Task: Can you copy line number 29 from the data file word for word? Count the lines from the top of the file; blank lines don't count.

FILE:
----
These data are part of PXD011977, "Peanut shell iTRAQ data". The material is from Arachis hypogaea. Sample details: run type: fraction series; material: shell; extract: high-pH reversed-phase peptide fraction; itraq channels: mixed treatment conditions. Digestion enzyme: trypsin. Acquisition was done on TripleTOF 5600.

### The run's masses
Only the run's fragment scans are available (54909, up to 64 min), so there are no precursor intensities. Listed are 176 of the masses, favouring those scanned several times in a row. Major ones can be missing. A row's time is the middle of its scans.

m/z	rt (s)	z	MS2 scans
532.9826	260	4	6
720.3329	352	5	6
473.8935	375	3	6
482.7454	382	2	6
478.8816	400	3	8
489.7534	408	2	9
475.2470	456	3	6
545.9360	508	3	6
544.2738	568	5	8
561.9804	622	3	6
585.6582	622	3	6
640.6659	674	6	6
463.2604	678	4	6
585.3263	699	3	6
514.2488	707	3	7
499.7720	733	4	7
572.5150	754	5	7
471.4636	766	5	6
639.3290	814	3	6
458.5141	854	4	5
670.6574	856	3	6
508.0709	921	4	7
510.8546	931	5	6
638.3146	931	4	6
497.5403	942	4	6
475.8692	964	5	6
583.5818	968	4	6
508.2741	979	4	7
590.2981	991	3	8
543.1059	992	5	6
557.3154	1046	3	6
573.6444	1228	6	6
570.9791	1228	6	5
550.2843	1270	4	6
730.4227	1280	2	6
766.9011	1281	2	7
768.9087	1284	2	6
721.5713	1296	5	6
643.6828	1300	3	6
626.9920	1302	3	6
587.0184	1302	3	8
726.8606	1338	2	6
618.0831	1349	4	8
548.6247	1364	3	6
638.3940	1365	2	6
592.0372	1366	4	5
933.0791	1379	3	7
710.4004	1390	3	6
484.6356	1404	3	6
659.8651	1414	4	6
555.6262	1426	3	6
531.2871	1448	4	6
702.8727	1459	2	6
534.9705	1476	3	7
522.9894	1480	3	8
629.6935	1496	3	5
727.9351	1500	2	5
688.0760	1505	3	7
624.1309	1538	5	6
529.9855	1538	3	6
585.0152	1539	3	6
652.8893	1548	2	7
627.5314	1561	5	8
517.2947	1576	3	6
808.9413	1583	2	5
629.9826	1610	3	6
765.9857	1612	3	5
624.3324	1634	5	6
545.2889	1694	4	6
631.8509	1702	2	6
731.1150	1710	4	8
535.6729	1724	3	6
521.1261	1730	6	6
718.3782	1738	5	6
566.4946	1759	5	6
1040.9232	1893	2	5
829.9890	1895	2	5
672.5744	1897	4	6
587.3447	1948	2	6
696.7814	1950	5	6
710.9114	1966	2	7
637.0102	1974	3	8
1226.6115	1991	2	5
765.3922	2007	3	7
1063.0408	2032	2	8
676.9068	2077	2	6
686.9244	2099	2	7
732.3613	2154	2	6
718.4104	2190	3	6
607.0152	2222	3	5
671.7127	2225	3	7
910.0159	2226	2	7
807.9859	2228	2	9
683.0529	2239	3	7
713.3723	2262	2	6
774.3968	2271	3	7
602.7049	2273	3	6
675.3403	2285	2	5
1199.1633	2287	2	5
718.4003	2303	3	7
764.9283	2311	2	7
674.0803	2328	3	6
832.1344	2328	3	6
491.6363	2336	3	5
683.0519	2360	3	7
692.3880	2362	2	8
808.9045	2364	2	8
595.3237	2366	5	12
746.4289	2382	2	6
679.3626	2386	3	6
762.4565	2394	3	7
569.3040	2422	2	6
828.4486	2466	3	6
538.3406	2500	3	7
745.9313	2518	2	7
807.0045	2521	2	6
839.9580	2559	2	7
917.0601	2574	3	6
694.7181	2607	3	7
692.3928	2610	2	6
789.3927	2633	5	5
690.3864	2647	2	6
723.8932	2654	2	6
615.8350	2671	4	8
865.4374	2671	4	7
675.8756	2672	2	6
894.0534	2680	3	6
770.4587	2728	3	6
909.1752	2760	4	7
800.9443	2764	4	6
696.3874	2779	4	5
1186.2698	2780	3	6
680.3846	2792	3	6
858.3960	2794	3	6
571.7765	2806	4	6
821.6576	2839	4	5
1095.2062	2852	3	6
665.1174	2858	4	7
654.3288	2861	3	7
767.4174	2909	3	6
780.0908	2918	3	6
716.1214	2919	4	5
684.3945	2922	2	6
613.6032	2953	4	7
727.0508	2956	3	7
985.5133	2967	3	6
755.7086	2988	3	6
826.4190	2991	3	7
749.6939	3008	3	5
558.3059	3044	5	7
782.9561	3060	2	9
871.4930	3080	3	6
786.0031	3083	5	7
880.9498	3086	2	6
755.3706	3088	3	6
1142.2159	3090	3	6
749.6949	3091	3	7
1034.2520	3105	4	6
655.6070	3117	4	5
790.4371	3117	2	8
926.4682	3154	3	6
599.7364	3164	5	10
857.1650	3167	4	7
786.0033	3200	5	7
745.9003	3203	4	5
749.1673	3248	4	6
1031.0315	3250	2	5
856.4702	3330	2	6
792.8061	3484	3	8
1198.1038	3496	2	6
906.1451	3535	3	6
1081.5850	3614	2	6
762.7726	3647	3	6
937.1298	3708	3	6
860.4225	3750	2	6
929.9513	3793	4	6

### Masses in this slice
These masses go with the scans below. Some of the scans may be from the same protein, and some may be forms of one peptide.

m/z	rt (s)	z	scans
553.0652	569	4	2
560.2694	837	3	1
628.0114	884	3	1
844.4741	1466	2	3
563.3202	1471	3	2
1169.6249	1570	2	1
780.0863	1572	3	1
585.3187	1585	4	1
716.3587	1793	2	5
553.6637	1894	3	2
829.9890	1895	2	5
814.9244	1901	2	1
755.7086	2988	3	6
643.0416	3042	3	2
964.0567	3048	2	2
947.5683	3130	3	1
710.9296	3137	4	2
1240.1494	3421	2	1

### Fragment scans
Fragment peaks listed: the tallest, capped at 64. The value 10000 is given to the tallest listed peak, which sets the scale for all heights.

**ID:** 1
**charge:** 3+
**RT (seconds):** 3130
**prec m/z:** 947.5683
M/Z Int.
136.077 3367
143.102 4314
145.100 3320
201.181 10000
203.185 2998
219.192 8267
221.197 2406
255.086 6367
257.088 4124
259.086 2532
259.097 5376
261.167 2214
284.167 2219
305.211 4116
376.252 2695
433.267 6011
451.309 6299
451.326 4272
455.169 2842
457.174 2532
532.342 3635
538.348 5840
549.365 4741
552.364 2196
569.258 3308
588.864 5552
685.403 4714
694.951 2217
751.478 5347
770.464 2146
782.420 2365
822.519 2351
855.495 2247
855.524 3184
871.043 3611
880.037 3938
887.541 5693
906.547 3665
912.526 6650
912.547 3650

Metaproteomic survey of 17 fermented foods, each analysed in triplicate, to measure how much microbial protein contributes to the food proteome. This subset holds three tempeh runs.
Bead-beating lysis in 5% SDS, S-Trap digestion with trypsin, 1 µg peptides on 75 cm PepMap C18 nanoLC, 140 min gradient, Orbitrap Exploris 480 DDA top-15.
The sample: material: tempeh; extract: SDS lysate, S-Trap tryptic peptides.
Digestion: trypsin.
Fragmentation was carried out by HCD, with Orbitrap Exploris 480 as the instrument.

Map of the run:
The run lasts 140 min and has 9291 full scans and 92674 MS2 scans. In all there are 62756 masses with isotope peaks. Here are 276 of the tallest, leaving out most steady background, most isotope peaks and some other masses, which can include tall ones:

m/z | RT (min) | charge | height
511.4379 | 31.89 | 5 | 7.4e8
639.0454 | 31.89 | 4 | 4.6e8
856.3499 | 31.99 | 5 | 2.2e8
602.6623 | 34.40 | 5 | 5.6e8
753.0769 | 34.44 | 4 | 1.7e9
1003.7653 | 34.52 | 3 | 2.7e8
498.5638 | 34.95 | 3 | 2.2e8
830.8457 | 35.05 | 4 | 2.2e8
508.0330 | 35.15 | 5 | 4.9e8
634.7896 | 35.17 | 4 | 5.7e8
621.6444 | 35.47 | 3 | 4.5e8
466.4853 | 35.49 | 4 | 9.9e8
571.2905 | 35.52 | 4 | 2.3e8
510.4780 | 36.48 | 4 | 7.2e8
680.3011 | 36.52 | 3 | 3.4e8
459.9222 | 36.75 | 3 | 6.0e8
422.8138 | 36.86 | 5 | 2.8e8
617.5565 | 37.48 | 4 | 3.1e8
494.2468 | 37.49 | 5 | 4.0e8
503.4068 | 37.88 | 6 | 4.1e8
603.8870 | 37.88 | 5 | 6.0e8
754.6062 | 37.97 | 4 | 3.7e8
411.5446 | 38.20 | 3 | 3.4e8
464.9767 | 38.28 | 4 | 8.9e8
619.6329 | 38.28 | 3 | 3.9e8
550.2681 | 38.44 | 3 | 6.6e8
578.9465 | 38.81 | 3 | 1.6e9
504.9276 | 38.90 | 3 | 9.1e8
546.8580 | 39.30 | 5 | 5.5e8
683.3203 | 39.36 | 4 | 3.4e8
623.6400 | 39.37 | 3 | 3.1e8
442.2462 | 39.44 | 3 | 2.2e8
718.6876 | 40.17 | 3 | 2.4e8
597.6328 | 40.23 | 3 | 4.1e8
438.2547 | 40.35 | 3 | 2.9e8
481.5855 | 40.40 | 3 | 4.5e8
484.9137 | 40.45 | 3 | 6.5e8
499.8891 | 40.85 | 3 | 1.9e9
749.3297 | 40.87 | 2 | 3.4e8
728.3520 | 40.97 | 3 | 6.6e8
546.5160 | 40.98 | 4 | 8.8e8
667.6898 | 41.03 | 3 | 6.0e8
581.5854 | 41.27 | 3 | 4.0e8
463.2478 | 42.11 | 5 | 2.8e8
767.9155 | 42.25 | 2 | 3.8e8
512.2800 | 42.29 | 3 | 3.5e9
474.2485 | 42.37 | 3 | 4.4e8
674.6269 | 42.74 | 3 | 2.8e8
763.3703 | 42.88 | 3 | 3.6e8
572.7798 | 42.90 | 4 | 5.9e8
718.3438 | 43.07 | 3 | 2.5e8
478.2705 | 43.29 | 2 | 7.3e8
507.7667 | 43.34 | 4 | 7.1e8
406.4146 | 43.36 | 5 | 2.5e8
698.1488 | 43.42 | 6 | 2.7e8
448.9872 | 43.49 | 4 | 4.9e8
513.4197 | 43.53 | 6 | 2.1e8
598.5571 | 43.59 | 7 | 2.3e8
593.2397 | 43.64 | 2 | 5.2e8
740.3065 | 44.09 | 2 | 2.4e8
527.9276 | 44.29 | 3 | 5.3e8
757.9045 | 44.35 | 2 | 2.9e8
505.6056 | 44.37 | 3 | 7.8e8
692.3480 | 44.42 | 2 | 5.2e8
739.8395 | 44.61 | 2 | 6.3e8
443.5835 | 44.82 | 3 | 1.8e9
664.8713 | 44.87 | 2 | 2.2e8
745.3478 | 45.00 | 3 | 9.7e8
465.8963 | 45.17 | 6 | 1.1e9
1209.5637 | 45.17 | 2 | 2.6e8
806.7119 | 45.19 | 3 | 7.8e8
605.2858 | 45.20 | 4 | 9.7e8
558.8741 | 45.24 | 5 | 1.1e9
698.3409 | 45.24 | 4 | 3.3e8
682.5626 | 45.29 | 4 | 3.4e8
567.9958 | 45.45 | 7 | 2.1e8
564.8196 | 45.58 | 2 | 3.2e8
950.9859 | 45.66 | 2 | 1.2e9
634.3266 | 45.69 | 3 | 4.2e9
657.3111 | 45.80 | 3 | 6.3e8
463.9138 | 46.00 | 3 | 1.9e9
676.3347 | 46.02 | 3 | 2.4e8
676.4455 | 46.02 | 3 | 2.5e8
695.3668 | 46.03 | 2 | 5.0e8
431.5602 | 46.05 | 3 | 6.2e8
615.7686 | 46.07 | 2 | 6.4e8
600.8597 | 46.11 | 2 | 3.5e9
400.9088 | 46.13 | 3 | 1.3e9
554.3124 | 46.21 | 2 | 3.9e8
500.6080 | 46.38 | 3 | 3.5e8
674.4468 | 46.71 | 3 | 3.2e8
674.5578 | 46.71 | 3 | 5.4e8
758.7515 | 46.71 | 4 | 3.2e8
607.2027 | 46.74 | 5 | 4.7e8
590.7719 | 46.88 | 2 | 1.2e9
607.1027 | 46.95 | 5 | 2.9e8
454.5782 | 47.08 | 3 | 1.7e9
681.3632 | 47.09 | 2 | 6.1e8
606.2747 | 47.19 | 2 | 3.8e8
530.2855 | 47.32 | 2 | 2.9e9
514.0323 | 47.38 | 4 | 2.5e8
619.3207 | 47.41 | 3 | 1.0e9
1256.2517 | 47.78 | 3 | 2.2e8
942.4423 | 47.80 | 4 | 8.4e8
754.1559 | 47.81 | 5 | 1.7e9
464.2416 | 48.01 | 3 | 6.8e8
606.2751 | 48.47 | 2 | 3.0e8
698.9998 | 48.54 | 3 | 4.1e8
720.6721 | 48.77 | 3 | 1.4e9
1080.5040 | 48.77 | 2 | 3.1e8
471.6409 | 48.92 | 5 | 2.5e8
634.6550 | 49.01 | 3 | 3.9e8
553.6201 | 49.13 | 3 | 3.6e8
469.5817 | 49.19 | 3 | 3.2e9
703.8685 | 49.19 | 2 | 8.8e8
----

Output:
497.5403	942	4	6